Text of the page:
Tuesday, May 7, 2013
Guest Bloggers Mary Ann Chirba and Alice A. Noble - Medical Malpractice, the Affordable Care Act and State Provider Shield Laws: More Myth than Necessity?
Given the ambitions and reach of the Affordable Care Act, confusion about its intended and inadvertent impact is inevitable. Since its enactment in 2010, the ACA has raised legitimate and less grounded concerns among various stakeholders ranging from individuals and employers facing coverage mandates to States deciding whether and how to implement the Act’s Medicaid expansions. One item has received far less attention even though it weighs heavily on any provider engaged in the clinical practice of medicine: the ACA’s impact on medical malpractice liability. The Act does little to address medical malpractice head on. Nevertheless, physicians and other providers, the states and even some members of Congress have expressed concern that the Act will increase a provider’s exposure to medical malpractice liability.
In response, the American Medical Association has drafted model legislation to shield providers from newly created malpractice claims resulting from the ACA. It would prevent malpractice claimants from using federal or state practice guidelines, quality measures, reimbursement criteria and the like to establish or define the standard of care without expert testimony. In Congress, a version of this model, H.R. 1473, was introduced in the House of Representatives in 2012, and again in April of 2013 [link: http://beta.congress.gov/bill/113th-congress/house-bill/1473/cosponsors].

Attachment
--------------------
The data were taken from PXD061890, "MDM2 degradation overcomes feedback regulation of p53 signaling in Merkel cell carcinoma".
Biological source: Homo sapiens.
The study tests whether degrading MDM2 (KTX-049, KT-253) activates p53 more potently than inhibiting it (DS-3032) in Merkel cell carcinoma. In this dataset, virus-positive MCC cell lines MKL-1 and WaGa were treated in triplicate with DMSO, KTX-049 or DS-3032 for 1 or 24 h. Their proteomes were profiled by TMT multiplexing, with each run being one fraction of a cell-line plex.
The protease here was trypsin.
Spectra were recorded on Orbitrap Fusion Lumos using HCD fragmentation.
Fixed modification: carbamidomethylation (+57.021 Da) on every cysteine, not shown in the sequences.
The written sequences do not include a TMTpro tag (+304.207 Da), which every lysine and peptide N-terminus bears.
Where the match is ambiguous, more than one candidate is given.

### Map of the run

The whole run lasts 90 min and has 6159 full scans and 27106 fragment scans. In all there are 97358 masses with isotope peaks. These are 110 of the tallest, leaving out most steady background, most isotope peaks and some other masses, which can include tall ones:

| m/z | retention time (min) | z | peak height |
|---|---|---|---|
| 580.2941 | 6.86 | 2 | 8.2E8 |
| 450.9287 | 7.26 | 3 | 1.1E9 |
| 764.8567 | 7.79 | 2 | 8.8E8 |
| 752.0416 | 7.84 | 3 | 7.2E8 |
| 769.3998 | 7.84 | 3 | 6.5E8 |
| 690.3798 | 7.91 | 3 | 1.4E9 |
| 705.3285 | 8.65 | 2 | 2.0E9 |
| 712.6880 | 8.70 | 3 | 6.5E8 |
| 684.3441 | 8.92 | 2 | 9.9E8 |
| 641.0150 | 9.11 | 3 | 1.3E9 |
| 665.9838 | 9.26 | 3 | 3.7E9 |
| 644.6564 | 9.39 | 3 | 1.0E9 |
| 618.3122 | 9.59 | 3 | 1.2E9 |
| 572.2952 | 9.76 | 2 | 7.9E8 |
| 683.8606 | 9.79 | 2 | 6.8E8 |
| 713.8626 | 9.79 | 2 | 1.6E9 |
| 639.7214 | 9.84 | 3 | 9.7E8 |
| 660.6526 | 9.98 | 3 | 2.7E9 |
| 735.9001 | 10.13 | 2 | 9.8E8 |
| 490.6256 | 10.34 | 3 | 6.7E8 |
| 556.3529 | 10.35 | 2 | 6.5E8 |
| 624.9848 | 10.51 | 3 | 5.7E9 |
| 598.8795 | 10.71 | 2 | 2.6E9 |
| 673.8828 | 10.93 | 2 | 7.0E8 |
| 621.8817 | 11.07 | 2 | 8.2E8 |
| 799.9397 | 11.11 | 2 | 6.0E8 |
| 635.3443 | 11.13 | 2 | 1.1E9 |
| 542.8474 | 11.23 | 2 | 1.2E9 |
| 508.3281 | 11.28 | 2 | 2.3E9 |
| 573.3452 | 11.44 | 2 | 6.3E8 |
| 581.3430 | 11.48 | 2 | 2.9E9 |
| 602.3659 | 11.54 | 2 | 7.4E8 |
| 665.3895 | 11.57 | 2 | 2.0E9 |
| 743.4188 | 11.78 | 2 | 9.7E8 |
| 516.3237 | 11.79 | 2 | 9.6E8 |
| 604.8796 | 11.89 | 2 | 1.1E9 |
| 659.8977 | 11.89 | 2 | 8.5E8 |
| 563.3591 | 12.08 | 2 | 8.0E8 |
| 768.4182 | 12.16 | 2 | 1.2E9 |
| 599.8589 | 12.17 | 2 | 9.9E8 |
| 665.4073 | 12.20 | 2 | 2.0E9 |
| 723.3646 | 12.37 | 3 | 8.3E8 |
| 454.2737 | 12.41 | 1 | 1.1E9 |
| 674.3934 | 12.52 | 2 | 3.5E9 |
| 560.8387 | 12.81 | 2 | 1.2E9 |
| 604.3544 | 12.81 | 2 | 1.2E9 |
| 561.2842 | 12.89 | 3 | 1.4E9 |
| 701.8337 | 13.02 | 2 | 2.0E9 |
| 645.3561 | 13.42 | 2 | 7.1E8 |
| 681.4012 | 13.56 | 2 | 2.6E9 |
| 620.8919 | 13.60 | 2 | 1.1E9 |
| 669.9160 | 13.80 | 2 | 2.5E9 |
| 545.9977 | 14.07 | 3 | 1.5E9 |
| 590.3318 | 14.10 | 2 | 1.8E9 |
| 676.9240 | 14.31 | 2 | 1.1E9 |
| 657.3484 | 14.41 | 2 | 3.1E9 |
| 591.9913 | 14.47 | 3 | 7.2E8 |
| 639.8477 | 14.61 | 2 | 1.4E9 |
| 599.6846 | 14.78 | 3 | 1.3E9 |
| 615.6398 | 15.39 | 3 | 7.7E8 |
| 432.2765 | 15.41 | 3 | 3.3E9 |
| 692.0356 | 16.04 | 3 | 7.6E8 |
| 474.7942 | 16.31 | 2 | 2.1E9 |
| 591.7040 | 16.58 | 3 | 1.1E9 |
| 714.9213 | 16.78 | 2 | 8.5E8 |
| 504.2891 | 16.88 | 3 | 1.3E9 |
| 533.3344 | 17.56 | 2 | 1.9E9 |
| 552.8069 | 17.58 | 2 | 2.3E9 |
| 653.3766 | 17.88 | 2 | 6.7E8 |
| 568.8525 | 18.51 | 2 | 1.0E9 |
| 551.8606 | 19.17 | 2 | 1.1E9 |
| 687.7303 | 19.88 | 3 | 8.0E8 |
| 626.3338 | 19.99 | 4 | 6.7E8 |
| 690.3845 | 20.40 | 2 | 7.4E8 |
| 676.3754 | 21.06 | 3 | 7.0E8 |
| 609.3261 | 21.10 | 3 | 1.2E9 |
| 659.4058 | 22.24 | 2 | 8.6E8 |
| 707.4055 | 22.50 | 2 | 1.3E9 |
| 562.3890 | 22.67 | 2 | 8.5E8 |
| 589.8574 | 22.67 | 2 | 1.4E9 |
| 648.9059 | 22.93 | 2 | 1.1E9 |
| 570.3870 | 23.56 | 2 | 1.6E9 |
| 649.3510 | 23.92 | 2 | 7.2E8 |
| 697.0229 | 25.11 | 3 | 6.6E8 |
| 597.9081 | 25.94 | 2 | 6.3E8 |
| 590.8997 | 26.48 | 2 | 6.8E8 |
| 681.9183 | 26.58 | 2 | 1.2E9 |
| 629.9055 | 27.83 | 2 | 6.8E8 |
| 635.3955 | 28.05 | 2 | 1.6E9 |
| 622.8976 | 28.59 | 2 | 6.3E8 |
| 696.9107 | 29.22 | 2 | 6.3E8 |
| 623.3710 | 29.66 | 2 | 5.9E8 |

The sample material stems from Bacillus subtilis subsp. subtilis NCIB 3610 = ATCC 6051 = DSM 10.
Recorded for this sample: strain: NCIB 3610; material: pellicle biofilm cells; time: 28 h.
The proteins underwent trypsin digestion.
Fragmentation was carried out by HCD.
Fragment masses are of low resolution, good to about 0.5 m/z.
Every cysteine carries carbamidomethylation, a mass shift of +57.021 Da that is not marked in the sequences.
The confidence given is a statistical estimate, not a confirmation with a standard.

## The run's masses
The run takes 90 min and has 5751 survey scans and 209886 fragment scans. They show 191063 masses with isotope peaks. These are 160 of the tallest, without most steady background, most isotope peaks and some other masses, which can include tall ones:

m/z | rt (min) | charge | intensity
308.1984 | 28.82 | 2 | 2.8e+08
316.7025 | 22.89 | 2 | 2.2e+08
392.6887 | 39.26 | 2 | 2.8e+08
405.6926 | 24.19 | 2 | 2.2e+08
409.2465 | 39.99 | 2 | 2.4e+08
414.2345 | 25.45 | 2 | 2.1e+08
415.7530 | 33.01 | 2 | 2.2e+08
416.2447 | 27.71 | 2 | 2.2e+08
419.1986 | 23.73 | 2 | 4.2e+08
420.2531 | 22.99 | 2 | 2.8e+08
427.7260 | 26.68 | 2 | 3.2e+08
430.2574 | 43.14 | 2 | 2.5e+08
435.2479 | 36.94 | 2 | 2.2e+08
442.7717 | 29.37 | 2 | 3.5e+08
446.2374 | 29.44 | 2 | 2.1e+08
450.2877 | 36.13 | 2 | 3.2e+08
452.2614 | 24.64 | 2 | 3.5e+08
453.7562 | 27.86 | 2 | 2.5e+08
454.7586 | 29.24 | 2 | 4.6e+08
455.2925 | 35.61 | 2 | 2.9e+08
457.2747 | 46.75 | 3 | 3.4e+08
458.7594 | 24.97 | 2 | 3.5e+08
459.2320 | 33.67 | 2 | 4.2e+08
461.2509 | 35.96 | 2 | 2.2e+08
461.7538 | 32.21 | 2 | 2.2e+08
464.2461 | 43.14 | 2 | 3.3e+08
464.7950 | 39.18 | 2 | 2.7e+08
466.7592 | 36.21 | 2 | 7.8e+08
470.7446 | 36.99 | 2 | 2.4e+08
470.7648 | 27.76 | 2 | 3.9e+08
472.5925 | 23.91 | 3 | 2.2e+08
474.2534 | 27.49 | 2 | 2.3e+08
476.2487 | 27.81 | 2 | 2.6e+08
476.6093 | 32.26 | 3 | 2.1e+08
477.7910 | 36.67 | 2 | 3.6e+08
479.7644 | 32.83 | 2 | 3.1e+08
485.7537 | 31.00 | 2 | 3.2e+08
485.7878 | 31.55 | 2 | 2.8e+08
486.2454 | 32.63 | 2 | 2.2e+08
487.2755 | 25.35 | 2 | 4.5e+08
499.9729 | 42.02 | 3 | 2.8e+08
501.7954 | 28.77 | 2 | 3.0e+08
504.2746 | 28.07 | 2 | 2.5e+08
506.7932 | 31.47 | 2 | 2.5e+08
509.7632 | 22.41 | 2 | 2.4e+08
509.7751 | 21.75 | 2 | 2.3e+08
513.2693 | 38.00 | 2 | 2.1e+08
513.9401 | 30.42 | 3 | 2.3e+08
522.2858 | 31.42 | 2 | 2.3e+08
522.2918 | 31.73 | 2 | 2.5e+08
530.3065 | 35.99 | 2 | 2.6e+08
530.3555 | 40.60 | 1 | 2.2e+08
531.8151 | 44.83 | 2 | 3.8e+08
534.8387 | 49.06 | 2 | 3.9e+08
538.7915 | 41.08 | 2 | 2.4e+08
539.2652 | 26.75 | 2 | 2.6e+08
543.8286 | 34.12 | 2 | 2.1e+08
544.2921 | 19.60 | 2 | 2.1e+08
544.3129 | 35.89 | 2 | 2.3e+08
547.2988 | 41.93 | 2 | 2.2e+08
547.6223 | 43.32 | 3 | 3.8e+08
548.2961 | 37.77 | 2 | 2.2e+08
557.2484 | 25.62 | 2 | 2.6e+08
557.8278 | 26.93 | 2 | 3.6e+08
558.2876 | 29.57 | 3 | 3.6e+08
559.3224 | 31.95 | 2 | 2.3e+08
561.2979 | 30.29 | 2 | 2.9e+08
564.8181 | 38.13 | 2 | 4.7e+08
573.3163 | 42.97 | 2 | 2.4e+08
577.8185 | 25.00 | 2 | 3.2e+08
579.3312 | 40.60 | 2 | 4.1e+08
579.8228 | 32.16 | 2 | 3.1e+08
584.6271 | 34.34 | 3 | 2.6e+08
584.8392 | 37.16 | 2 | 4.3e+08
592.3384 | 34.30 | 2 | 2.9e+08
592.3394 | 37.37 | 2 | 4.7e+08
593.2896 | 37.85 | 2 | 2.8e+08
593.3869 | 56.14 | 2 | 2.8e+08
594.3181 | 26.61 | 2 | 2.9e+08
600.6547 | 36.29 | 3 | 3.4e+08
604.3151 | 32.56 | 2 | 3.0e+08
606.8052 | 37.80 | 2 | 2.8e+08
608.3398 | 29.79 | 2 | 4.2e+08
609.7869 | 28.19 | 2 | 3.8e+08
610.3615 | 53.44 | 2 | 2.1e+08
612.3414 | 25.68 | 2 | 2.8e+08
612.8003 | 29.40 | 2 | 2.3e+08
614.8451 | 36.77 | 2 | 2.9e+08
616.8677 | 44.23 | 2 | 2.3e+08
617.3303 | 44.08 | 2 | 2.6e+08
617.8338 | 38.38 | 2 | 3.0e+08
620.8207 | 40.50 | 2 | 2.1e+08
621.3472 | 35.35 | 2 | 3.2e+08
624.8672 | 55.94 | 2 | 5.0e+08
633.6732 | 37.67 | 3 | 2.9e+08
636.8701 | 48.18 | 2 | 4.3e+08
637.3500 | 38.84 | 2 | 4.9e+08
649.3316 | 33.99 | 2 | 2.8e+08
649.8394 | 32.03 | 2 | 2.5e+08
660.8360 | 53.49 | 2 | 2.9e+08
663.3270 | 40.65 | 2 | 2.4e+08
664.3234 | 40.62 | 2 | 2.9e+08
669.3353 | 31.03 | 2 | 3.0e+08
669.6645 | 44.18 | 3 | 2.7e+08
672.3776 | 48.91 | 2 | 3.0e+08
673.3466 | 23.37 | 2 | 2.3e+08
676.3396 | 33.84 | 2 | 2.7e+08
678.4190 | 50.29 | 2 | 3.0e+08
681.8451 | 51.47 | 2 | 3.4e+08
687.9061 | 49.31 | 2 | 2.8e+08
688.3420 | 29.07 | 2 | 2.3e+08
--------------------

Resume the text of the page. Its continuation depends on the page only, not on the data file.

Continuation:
In April, the governor of Georgia signed H.B. 499 [link: http://www.legis.ga.gov/legislation/en-US/display/20132014/HB/499] into law, becoming the first state to pass legislation based on the AMA model act.
This came on the heels of a Medical Association of Georgia Advocacy Brief [link: http://www.mag.org/sites/default/files/downloads/issue-brief-provider-shield2-2013.pdf] stating that the ACA’s “guidelines” concerning health care quality measures; payment adjustments; hospital value-based purchasing; and value-based payment modifiers “will raise [the medical malpractice] standard to unreasonable levels by exposing physicians to a number of new liabilities….” [Emphasis added]
It is too early to tell whether states will follow Georgia’s lead and enact similar measures. What is clear is that such “standard of care protection” or “provider liability shield” legislation raises interesting questions about the ACA’s impact on state medical malpractice law.